It is quite “The Lewis Hamilton Era” in the industry of professional racing. With 73 Grand Prix wins, he is regarded as one of the best in Formula 1. He is just 19 titles away from removing Michael Schumacher from the helm. The various titles he has won include, but aren’t limited to Austrian Grand Prix, Brazilian Grand Prix and Monaco Grand Prix. Though he has been a part of the Mercedes’ team in most of them, one key component is different. The racing circuit. Not all circuits are same and not all drivers have equal skill sets. The outcome of the race also depends on the circuit and the surroundings. So let’s take a peek at a vital factor, i.e. the racing track, which contributes a lot to the result of the Grand Prix.
69 – The number of circuits which have hosted atleast one Grand Prix, since its inception in 1950. Circuit de Catalunya, Silverstone, Circuit de Monaco and numerous other venues stand out like true jewels in the crown of the sport. Many of them have been modified (to some extent, atleast) in order to keep up with the face of F1.
The question is – How do we begin to rate them all!?
In this article, I’ve started with the total number of races held on the circuit, which in itself is a major contributing factor of the rank given to them. Other factors include the quality of the track layout, historical significance and the quality of racing produced in the tracks for a considerable amount of time. Ratings using reports, maps, witnesses and other available information were used a long time ago because it was a necessity then.
Circuit de Spa-Francorchamps, Belgium
At the runner-up position in this article, this circuit has experienced over 46 races on its surface. Though the modern Spa-Francorchamps circuit bears only a passing resemblance to the fearsome track that once hosted grands prix, it has managed to retain its charm and majesty. The old layout was a 14.1-kilometre (8.8-mile) dangerous run around the Belgian countryside. Just like many other cut-down modern tracks, the circuit was left behind with the idea of a brighter future for F1. Old Spa hosted its final F1 race in 1970.
The new track made its F1 debut in 1983. It retained its famous corners such as Eau Rouge, Blanchimont and La Source, and downforce levels have made once-difficult corners easy. It surely is a contender for the best F1 circuit in the world right now!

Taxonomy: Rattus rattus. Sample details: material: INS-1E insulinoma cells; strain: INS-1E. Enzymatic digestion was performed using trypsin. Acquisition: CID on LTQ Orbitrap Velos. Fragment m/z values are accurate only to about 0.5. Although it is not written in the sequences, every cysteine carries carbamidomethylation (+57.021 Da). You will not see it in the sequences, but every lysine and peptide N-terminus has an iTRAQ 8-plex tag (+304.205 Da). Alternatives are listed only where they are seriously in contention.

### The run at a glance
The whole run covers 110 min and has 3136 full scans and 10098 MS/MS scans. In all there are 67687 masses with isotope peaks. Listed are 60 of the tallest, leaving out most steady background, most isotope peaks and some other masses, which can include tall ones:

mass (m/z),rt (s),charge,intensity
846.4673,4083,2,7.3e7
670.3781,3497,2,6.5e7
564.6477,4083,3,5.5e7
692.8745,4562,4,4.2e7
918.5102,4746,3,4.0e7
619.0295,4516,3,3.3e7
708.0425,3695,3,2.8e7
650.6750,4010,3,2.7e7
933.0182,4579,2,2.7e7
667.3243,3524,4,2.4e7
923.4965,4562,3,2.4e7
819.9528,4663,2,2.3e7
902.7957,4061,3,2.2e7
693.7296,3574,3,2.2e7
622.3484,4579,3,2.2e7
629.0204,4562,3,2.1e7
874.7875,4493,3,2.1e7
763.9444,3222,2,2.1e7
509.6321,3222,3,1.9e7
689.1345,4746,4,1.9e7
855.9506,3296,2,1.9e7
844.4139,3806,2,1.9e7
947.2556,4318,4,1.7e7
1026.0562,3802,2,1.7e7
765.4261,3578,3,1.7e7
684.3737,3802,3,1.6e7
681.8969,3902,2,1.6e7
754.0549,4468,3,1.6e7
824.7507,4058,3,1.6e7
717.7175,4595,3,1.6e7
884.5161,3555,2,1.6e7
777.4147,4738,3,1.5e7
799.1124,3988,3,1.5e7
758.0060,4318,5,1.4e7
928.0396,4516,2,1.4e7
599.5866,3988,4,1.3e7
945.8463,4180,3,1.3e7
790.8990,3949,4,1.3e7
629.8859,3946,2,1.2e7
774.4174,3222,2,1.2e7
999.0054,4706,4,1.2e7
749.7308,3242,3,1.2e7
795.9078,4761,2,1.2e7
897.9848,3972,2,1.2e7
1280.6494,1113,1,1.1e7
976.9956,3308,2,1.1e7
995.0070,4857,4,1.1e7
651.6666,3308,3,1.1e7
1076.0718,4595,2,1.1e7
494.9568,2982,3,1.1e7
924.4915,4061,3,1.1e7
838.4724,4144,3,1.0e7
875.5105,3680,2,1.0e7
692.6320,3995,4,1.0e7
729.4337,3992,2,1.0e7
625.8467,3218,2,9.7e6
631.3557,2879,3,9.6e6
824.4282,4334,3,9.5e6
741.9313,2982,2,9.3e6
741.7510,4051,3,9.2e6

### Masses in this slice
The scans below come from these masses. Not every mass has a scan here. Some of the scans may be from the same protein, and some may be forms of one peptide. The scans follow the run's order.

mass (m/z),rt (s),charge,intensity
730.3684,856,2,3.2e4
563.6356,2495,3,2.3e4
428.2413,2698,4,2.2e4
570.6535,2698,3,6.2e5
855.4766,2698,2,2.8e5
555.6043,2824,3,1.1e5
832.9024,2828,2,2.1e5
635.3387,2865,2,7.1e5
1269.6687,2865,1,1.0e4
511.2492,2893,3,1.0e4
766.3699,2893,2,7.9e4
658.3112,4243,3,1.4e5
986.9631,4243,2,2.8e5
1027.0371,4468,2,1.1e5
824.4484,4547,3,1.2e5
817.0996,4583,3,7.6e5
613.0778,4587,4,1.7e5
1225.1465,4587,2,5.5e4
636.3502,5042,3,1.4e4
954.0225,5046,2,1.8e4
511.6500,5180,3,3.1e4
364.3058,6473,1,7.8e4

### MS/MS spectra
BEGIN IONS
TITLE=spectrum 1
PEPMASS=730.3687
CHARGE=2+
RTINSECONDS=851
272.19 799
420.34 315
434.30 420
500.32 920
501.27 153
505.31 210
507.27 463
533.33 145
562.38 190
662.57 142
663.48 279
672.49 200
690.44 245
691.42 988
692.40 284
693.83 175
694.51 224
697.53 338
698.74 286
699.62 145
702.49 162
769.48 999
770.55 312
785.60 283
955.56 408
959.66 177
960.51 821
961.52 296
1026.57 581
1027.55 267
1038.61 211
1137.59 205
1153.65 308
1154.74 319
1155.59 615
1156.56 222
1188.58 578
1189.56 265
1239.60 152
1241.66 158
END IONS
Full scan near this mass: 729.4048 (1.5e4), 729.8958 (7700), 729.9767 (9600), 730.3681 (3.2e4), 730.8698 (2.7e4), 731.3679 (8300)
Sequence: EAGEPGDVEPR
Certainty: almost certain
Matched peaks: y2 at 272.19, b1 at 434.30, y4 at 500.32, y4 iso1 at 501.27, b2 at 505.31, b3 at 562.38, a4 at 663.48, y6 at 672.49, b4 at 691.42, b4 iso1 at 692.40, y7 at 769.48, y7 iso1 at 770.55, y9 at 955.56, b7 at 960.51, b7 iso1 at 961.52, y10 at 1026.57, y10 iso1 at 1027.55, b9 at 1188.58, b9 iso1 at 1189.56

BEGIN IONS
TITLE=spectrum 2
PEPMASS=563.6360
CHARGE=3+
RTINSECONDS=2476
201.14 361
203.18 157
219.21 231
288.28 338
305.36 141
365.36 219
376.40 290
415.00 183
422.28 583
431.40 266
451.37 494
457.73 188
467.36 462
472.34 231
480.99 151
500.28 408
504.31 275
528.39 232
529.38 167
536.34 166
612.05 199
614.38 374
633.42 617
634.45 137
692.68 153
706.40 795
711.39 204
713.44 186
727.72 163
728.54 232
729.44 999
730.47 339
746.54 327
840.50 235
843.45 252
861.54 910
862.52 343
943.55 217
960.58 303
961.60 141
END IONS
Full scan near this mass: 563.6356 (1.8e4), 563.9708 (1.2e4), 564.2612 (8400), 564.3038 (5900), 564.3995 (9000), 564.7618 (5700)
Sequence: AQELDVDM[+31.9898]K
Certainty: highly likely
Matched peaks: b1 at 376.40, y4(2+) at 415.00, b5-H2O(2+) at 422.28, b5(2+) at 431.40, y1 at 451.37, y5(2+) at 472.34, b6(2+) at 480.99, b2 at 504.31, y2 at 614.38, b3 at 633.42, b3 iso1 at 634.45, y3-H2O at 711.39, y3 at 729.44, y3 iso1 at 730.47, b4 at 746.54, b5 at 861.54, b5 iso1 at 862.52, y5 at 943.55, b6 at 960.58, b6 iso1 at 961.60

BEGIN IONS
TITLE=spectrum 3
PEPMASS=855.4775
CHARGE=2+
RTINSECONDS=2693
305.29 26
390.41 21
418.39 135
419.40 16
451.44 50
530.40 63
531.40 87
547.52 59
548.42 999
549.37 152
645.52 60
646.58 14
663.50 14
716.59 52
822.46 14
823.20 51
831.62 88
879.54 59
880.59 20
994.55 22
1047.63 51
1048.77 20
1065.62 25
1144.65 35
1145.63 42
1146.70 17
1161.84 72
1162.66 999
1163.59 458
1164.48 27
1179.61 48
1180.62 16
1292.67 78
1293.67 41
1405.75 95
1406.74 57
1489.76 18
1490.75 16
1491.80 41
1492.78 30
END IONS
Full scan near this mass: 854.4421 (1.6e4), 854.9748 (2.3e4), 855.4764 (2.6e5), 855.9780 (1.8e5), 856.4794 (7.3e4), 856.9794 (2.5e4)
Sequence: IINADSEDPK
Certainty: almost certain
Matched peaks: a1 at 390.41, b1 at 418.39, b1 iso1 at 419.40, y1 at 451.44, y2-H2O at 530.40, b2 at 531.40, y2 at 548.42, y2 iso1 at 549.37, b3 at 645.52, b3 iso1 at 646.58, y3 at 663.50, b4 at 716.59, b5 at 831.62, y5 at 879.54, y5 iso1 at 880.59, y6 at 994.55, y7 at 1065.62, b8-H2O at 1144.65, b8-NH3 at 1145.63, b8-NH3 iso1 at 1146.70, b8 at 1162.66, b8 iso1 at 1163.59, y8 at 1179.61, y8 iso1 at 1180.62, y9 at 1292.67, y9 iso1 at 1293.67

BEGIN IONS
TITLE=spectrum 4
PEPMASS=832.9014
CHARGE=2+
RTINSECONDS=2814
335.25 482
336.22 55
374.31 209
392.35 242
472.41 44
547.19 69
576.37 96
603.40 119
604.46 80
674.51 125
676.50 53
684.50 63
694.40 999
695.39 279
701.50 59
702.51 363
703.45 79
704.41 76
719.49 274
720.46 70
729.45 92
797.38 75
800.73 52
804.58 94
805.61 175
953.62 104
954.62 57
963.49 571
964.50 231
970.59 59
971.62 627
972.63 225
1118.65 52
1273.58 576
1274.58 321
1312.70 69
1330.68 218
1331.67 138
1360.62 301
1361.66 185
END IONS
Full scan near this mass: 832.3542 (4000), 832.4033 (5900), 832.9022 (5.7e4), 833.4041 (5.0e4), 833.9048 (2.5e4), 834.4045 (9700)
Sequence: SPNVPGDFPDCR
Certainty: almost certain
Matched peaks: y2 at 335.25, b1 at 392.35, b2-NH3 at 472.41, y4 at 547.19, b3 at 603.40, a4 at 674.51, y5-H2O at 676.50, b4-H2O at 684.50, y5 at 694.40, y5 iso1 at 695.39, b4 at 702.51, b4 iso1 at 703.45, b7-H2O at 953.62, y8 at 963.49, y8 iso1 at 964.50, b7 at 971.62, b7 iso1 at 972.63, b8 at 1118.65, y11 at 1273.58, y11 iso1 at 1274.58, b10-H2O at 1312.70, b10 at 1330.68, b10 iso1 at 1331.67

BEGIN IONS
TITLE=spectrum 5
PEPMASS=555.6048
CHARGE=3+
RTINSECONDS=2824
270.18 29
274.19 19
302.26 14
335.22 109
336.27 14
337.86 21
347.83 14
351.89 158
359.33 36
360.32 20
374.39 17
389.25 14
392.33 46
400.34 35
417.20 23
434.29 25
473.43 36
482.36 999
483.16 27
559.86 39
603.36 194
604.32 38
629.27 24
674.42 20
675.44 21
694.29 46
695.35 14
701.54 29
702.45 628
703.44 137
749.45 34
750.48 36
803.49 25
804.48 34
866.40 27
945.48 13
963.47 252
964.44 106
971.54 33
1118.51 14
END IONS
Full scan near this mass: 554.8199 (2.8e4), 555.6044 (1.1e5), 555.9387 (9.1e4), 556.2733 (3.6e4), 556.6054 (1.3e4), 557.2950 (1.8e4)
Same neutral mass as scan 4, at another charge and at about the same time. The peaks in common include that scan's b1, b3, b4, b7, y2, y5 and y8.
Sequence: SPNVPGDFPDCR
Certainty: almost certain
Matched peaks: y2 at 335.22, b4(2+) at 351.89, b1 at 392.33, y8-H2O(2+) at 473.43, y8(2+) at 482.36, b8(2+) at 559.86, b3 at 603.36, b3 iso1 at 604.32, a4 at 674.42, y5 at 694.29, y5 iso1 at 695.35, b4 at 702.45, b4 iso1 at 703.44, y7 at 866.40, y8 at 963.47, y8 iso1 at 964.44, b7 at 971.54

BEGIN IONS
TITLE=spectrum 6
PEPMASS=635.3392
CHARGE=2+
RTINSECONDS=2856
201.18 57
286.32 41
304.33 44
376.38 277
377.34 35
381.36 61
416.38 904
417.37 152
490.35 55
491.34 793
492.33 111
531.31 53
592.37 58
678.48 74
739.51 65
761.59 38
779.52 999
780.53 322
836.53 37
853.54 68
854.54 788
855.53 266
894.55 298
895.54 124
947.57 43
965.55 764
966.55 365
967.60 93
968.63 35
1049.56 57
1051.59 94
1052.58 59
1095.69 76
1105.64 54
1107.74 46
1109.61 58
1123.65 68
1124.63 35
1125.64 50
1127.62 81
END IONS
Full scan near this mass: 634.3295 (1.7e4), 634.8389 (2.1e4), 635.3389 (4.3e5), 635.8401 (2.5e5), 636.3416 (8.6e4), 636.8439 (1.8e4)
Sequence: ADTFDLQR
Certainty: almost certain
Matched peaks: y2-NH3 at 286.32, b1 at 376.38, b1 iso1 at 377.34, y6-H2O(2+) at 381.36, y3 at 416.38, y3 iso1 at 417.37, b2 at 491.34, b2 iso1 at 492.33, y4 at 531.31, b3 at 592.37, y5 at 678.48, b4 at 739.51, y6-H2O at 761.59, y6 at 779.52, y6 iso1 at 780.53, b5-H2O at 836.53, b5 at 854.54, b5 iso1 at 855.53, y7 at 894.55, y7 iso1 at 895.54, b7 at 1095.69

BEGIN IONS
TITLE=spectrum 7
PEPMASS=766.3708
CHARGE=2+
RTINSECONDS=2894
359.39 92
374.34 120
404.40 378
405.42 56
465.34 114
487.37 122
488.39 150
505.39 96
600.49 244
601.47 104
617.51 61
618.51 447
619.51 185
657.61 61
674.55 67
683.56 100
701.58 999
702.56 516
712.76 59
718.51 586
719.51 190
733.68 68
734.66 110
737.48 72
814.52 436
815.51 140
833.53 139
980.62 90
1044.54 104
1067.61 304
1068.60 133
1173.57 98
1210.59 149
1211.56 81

Circuit de Monaco, Monaco
A tiny independent city-state on France’s Mediterranean coastline known for its prestigious Grand Prix motor race, which runs through its streets once a year, the world’s 2nd smallest country, Monaco has the best F1 circuit – Circuit de Monaco!
The Monaco Grand Prix has held a total 61 races in the World Championships era. The roads which were designed for the circuit were meant for everyday use. Hence, the circuit is totally unusable by the cars of today. As they were designed primarily for daily traffic, little consideration was given to the sport and the races are usually dull processions. This is mainly because of the fact that the straights aren’t usually long. There’s no room for modern safety features too. It’s the last true old street-style circuit in F1, but it’s allowed because it’s Monaco. Be it a teen or a 50-year old man: everyone has heard of it, irrespective of their interest in F1.
It has prestige, glamour, and when there’s an overtake in the streets meant for daily use, it’s a very graceful sight.
Autodrame Nazionale Milan, Italy
F1 is incomplete without Monza. It’s history more than qualified it to be a notable mention in the list. Since 1922, Monza has hosted the most number of F1 races, with Lewis Hamilton and Michael Schumacher winning five apiece. All of this is backed up by the famous Tifosi, some of the most dedicated fans of the sport.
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